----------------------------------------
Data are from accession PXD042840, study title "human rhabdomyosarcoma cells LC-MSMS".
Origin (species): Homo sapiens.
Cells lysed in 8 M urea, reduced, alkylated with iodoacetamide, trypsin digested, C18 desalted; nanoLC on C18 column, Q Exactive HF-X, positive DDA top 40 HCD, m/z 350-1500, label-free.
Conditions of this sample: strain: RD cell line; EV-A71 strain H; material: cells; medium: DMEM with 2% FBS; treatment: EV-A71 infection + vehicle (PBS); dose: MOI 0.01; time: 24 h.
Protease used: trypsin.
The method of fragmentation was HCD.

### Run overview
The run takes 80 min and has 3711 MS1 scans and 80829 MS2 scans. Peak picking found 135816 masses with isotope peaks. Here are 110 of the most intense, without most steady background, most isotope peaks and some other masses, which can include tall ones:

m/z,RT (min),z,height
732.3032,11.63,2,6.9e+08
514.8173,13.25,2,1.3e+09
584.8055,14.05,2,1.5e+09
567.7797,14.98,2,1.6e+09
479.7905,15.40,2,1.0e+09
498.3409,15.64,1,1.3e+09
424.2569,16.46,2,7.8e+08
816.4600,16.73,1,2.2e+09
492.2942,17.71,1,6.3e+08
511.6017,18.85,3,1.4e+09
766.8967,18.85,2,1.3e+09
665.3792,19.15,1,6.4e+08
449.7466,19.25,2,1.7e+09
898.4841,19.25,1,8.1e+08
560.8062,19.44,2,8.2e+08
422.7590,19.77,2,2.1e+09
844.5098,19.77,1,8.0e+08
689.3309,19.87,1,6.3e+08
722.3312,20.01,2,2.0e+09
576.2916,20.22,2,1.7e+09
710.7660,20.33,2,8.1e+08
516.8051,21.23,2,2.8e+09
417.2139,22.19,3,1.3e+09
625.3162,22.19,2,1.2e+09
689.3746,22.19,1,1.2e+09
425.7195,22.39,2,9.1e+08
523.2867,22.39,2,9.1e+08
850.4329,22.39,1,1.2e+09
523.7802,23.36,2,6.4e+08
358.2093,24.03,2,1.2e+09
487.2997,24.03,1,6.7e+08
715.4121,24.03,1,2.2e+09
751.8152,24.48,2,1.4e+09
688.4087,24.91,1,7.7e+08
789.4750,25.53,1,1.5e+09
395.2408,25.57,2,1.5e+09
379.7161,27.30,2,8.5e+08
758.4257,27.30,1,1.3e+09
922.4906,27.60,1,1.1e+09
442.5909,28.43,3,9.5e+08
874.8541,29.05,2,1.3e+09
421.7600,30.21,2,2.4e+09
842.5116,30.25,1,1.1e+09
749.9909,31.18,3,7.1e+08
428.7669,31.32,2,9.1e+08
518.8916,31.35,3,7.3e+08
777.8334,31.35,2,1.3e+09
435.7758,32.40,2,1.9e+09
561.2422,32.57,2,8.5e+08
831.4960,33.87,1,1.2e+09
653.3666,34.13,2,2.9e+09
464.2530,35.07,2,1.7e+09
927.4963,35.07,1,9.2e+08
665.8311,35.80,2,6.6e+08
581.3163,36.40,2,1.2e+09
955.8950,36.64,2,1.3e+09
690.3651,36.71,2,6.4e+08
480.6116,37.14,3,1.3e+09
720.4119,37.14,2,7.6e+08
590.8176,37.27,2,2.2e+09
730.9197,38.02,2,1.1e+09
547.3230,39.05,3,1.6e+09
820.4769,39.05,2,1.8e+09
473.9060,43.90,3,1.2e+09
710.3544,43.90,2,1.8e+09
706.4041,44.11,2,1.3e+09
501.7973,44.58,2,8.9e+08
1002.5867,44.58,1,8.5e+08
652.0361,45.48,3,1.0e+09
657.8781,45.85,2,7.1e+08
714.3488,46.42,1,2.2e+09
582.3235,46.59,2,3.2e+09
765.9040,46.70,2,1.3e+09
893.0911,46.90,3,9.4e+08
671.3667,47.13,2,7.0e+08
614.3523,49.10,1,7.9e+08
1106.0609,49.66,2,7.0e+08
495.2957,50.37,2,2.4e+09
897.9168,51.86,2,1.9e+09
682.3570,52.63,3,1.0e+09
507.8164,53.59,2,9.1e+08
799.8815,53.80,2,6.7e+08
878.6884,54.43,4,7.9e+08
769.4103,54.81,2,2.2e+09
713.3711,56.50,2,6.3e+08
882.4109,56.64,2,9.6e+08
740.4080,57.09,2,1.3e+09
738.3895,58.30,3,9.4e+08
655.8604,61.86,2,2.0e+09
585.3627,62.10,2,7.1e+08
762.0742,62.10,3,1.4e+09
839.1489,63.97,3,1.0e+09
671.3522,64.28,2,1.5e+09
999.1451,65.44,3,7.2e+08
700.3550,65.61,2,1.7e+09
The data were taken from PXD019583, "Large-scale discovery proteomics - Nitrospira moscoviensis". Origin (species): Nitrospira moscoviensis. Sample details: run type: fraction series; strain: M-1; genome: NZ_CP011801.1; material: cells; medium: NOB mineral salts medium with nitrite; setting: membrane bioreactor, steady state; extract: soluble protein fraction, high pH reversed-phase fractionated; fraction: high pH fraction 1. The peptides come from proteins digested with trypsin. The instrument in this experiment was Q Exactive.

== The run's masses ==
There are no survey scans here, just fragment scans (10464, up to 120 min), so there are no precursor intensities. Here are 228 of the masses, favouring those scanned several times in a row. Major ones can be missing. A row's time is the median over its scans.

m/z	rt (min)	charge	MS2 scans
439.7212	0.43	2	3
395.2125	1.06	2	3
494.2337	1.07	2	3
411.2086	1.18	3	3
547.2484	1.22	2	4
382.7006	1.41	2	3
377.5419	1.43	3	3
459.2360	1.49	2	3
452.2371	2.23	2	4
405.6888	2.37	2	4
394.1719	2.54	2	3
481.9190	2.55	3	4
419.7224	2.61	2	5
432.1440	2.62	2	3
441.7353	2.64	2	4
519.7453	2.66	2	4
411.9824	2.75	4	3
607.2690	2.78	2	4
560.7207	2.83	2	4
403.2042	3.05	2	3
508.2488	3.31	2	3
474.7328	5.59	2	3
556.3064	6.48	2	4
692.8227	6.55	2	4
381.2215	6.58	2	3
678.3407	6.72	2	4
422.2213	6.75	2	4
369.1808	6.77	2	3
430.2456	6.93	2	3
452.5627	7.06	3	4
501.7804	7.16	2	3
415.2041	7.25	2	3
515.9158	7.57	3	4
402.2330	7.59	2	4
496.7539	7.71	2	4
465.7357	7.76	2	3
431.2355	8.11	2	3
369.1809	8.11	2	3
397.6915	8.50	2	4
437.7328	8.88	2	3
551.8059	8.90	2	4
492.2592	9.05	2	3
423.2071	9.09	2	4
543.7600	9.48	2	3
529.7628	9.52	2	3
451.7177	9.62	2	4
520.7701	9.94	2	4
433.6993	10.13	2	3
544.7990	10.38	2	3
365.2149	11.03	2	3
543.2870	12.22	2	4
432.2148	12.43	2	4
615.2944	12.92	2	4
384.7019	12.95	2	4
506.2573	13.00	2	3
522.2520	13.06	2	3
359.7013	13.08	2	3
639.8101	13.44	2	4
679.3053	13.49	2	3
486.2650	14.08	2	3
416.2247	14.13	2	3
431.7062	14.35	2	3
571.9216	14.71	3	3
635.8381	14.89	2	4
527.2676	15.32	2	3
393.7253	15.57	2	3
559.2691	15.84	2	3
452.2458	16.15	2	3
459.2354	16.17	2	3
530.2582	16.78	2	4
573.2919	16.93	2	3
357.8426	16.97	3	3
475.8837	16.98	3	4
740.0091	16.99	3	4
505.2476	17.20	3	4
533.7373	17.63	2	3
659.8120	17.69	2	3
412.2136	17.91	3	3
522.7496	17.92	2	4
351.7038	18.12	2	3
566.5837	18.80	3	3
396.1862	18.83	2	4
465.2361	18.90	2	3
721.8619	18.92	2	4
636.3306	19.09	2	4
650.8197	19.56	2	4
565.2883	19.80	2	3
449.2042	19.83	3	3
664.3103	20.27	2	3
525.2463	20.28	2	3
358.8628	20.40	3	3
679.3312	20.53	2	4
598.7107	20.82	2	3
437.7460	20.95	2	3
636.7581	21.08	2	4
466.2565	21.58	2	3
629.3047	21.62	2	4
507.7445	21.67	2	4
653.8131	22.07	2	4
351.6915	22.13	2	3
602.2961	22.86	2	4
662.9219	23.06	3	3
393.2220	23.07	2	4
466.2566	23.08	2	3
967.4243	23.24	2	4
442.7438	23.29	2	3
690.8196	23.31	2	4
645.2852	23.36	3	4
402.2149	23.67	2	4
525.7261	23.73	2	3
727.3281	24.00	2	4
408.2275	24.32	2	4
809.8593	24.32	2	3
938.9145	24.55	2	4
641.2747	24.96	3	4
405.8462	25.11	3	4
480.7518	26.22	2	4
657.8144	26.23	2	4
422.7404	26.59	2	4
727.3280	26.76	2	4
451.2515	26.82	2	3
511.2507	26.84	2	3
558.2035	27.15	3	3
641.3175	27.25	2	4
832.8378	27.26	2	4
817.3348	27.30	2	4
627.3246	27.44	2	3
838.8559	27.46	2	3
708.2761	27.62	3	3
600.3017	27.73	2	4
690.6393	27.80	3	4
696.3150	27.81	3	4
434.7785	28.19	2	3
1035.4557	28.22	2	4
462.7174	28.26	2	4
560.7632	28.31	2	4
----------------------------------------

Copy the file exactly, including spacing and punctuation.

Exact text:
Data are from accession PXD042840, study title "human rhabdomyosarcoma cells LC-MSMS".
Origin (species): Homo sapiens.
Cells lysed in 8 M urea, reduced, alkylated with iodoacetamide, trypsin digested, C18 desalted; nanoLC on C18 column, Q Exactive HF-X, positive DDA top 40 HCD, m/z 350-1500, label-free.
Conditions of this sample: strain: RD cell line; EV-A71 strain H; material: cells; medium: DMEM with 2% FBS; treatment: EV-A71 infection + vehicle (PBS); dose: MOI 0.01; time: 24 h.
Protease used: trypsin.
The method of fragmentation was HCD.

### Run overview
The run takes 80 min and has 3711 MS1 scans and 80829 MS2 scans. Peak picking found 135816 masses with isotope peaks. Here are 110 of the most intense, without most steady background, most isotope peaks and some other masses, which can include tall ones:

m/z,RT (min),z,height
732.3032,11.63,2,6.9e+08
514.8173,13.25,2,1.3e+09
584.8055,14.05,2,1.5e+09
567.7797,14.98,2,1.6e+09
479.7905,15.40,2,1.0e+09
498.3409,15.64,1,1.3e+09
424.2569,16.46,2,7.8e+08
816.4600,16.73,1,2.2e+09
492.2942,17.71,1,6.3e+08
511.6017,18.85,3,1.4e+09
766.8967,18.85,2,1.3e+09
665.3792,19.15,1,6.4e+08
449.7466,19.25,2,1.7e+09
898.4841,19.25,1,8.1e+08
560.8062,19.44,2,8.2e+08
422.7590,19.77,2,2.1e+09
844.5098,19.77,1,8.0e+08
689.3309,19.87,1,6.3e+08
722.3312,20.01,2,2.0e+09
576.2916,20.22,2,1.7e+09
710.7660,20.33,2,8.1e+08
516.8051,21.23,2,2.8e+09
417.2139,22.19,3,1.3e+09
625.3162,22.19,2,1.2e+09
689.3746,22.19,1,1.2e+09
425.7195,22.39,2,9.1e+08
523.2867,22.39,2,9.1e+08
850.4329,22.39,1,1.2e+09
523.7802,23.36,2,6.4e+08
358.2093,24.03,2,1.2e+09
487.2997,24.03,1,6.7e+08
715.4121,24.03,1,2.2e+09
751.8152,24.48,2,1.4e+09
688.4087,24.91,1,7.7e+08
789.4750,25.53,1,1.5e+09
395.2408,25.57,2,1.5e+09
379.7161,27.30,2,8.5e+08
758.4257,27.30,1,1.3e+09
922.4906,27.60,1,1.1e+09
442.5909,28.43,3,9.5e+08
874.8541,29.05,2,1.3e+09
421.7600,30.21,2,2.4e+09
842.5116,30.25,1,1.1e+09
749.9909,31.18,3,7.1e+08
428.7669,31.32,2,9.1e+08
518.8916,31.35,3,7.3e+08
777.8334,31.35,2,1.3e+09
435.7758,32.40,2,1.9e+09
561.2422,32.57,2,8.5e+08
831.4960,33.87,1,1.2e+09
653.3666,34.13,2,2.9e+09
464.2530,35.07,2,1.7e+09
927.4963,35.07,1,9.2e+08
665.8311,35.80,2,6.6e+08
581.3163,36.40,2,1.2e+09
955.8950,36.64,2,1.3e+09
690.3651,36.71,2,6.4e+08
480.6116,37.14,3,1.3e+09
720.4119,37.14,2,7.6e+08
590.8176,37.27,2,2.2e+09
730.9197,38.02,2,1.1e+09
547.3230,39.05,3,1.6e+09
820.4769,39.05,2,1.8e+09
473.9060,43.90,3,1.2e+09
710.3544,43.90,2,1.8e+09
706.4041,44.11,2,1.3e+09
501.7973,44.58,2,8.9e+08
1002.5867,44.58,1,8.5e+08
652.0361,45.48,3,1.0e+09
657.8781,45.85,2,7.1e+08
714.3488,46.42,1,2.2e+09
582.3235,46.59,2,3.2e+09
765.9040,46.70,2,1.3e+09
893.0911,46.90,3,9.4e+08
671.3667,47.13,2,7.0e+08
614.3523,49.10,1,7.9e+08
1106.0609,49.66,2,7.0e+08
495.2957,50.37,2,2.4e+09
897.9168,51.86,2,1.9e+09
682.3570,52.63,3,1.0e+09
507.8164,53.59,2,9.1e+08
799.8815,53.80,2,6.7e+08
878.6884,54.43,4,7.9e+08
769.4103,54.81,2,2.2e+09
713.3711,56.50,2,6.3e+08
882.4109,56.64,2,9.6e+08
740.4080,57.09,2,1.3e+09
738.3895,58.30,3,9.4e+08
655.8604,61.86,2,2.0e+09
585.3627,62.10,2,7.1e+08
762.0742,62.10,3,1.4e+09
839.1489,63.97,3,1.0e+09
671.3522,64.28,2,1.5e+09
999.1451,65.44,3,7.2e+08
700.3550,65.61,2,1.7e+09
The data were taken from PXD019583, "Large-scale discovery proteomics - Nitrospira moscoviensis". Origin (species): Nitrospira moscoviensis. Sample details: run type: fraction series; strain: M-1; genome: NZ_CP011801.1; material: cells; medium: NOB mineral salts medium with nitrite; setting: membrane bioreactor, steady state; extract: soluble protein fraction, high pH reversed-phase fractionated; fraction: high pH fraction 1. The peptides come from proteins digested with trypsin. The instrument in this experiment was Q Exactive.

== The run's masses ==
There are no survey scans here, just fragment scans (10464, up to 120 min), so there are no precursor intensities. Here are 228 of the masses, favouring those scanned several times in a row. Major ones can be missing. A row's time is the median over its scans.

m/z	rt (min)	charge	MS2 scans
439.7212	0.43	2	3
395.2125	1.06	2	3
494.2337	1.07	2	3
411.2086	1.18	3	3
547.2484	1.22	2	4
382.7006	1.41	2	3
377.5419	1.43	3	3
459.2360	1.49	2	3
452.2371	2.23	2	4
405.6888	2.37	2	4
394.1719	2.54	2	3
481.9190	2.55	3	4
419.7224	2.61	2	5
432.1440	2.62	2	3
441.7353	2.64	2	4
519.7453	2.66	2	4
411.9824	2.75	4	3
607.2690	2.78	2	4
560.7207	2.83	2	4
403.2042	3.05	2	3
508.2488	3.31	2	3
474.7328	5.59	2	3
556.3064	6.48	2	4
692.8227	6.55	2	4
381.2215	6.58	2	3
678.3407	6.72	2	4
422.2213	6.75	2	4
369.1808	6.77	2	3
430.2456	6.93	2	3
452.5627	7.06	3	4
501.7804	7.16	2	3
415.2041	7.25	2	3
515.9158	7.57	3	4
402.2330	7.59	2	4
496.7539	7.71	2	4
465.7357	7.76	2	3
431.2355	8.11	2	3
369.1809	8.11	2	3
397.6915	8.50	2	4
437.7328	8.88	2	3
551.8059	8.90	2	4
492.2592	9.05	2	3
423.2071	9.09	2	4
543.7600	9.48	2	3
529.7628	9.52	2	3
451.7177	9.62	2	4
520.7701	9.94	2	4
433.6993	10.13	2	3
544.7990	10.38	2	3
365.2149	11.03	2	3
543.2870	12.22	2	4
432.2148	12.43	2	4
615.2944	12.92	2	4
384.7019	12.95	2	4
506.2573	13.00	2	3
522.2520	13.06	2	3
359.7013	13.08	2	3
639.8101	13.44	2	4
679.3053	13.49	2	3
486.2650	14.08	2	3
416.2247	14.13	2	3
431.7062	14.35	2	3
571.9216	14.71	3	3
635.8381	14.89	2	4
527.2676	15.32	2	3
393.7253	15.57	2	3
559.2691	15.84	2	3
452.2458	16.15	2	3
459.2354	16.17	2	3
530.2582	16.78	2	4
573.2919	16.93	2	3
357.8426	16.97	3	3
475.8837	16.98	3	4
740.0091	16.99	3	4
505.2476	17.20	3	4
533.7373	17.63	2	3
659.8120	17.69	2	3
412.2136	17.91	3	3
522.7496	17.92	2	4
351.7038	18.12	2	3
566.5837	18.80	3	3
396.1862	18.83	2	4
465.2361	18.90	2	3
721.8619	18.92	2	4
636.3306	19.09	2	4
650.8197	19.56	2	4
565.2883	19.80	2	3
449.2042	19.83	3	3
664.3103	20.27	2	3
525.2463	20.28	2	3
358.8628	20.40	3	3
679.3312	20.53	2	4
598.7107	20.82	2	3
437.7460	20.95	2	3
636.7581	21.08	2	4
466.2565	21.58	2	3
629.3047	21.62	2	4
507.7445	21.67	2	4
653.8131	22.07	2	4
351.6915	22.13	2	3
602.2961	22.86	2	4
662.9219	23.06	3	3
393.2220	23.07	2	4
466.2566	23.08	2	3
967.4243	23.24	2	4
442.7438	23.29	2	3
690.8196	23.31	2	4
645.2852	23.36	3	4
402.2149	23.67	2	4
525.7261	23.73	2	3
727.3281	24.00	2	4
408.2275	24.32	2	4
809.8593	24.32	2	3
938.9145	24.55	2	4
641.2747	24.96	3	4
405.8462	25.11	3	4
480.7518	26.22	2	4
657.8144	26.23	2	4
422.7404	26.59	2	4
727.3280	26.76	2	4
451.2515	26.82	2	3
511.2507	26.84	2	3
558.2035	27.15	3	3
641.3175	27.25	2	4
832.8378	27.26	2	4
817.3348	27.30	2	4
627.3246	27.44	2	3
838.8559	27.46	2	3
708.2761	27.62	3	3
600.3017	27.73	2	4
690.6393	27.80	3	4
696.3150	27.81	3	4
434.7785	28.19	2	3
1035.4557	28.22	2	4
462.7174	28.26	2	4
560.7632	28.31	2	4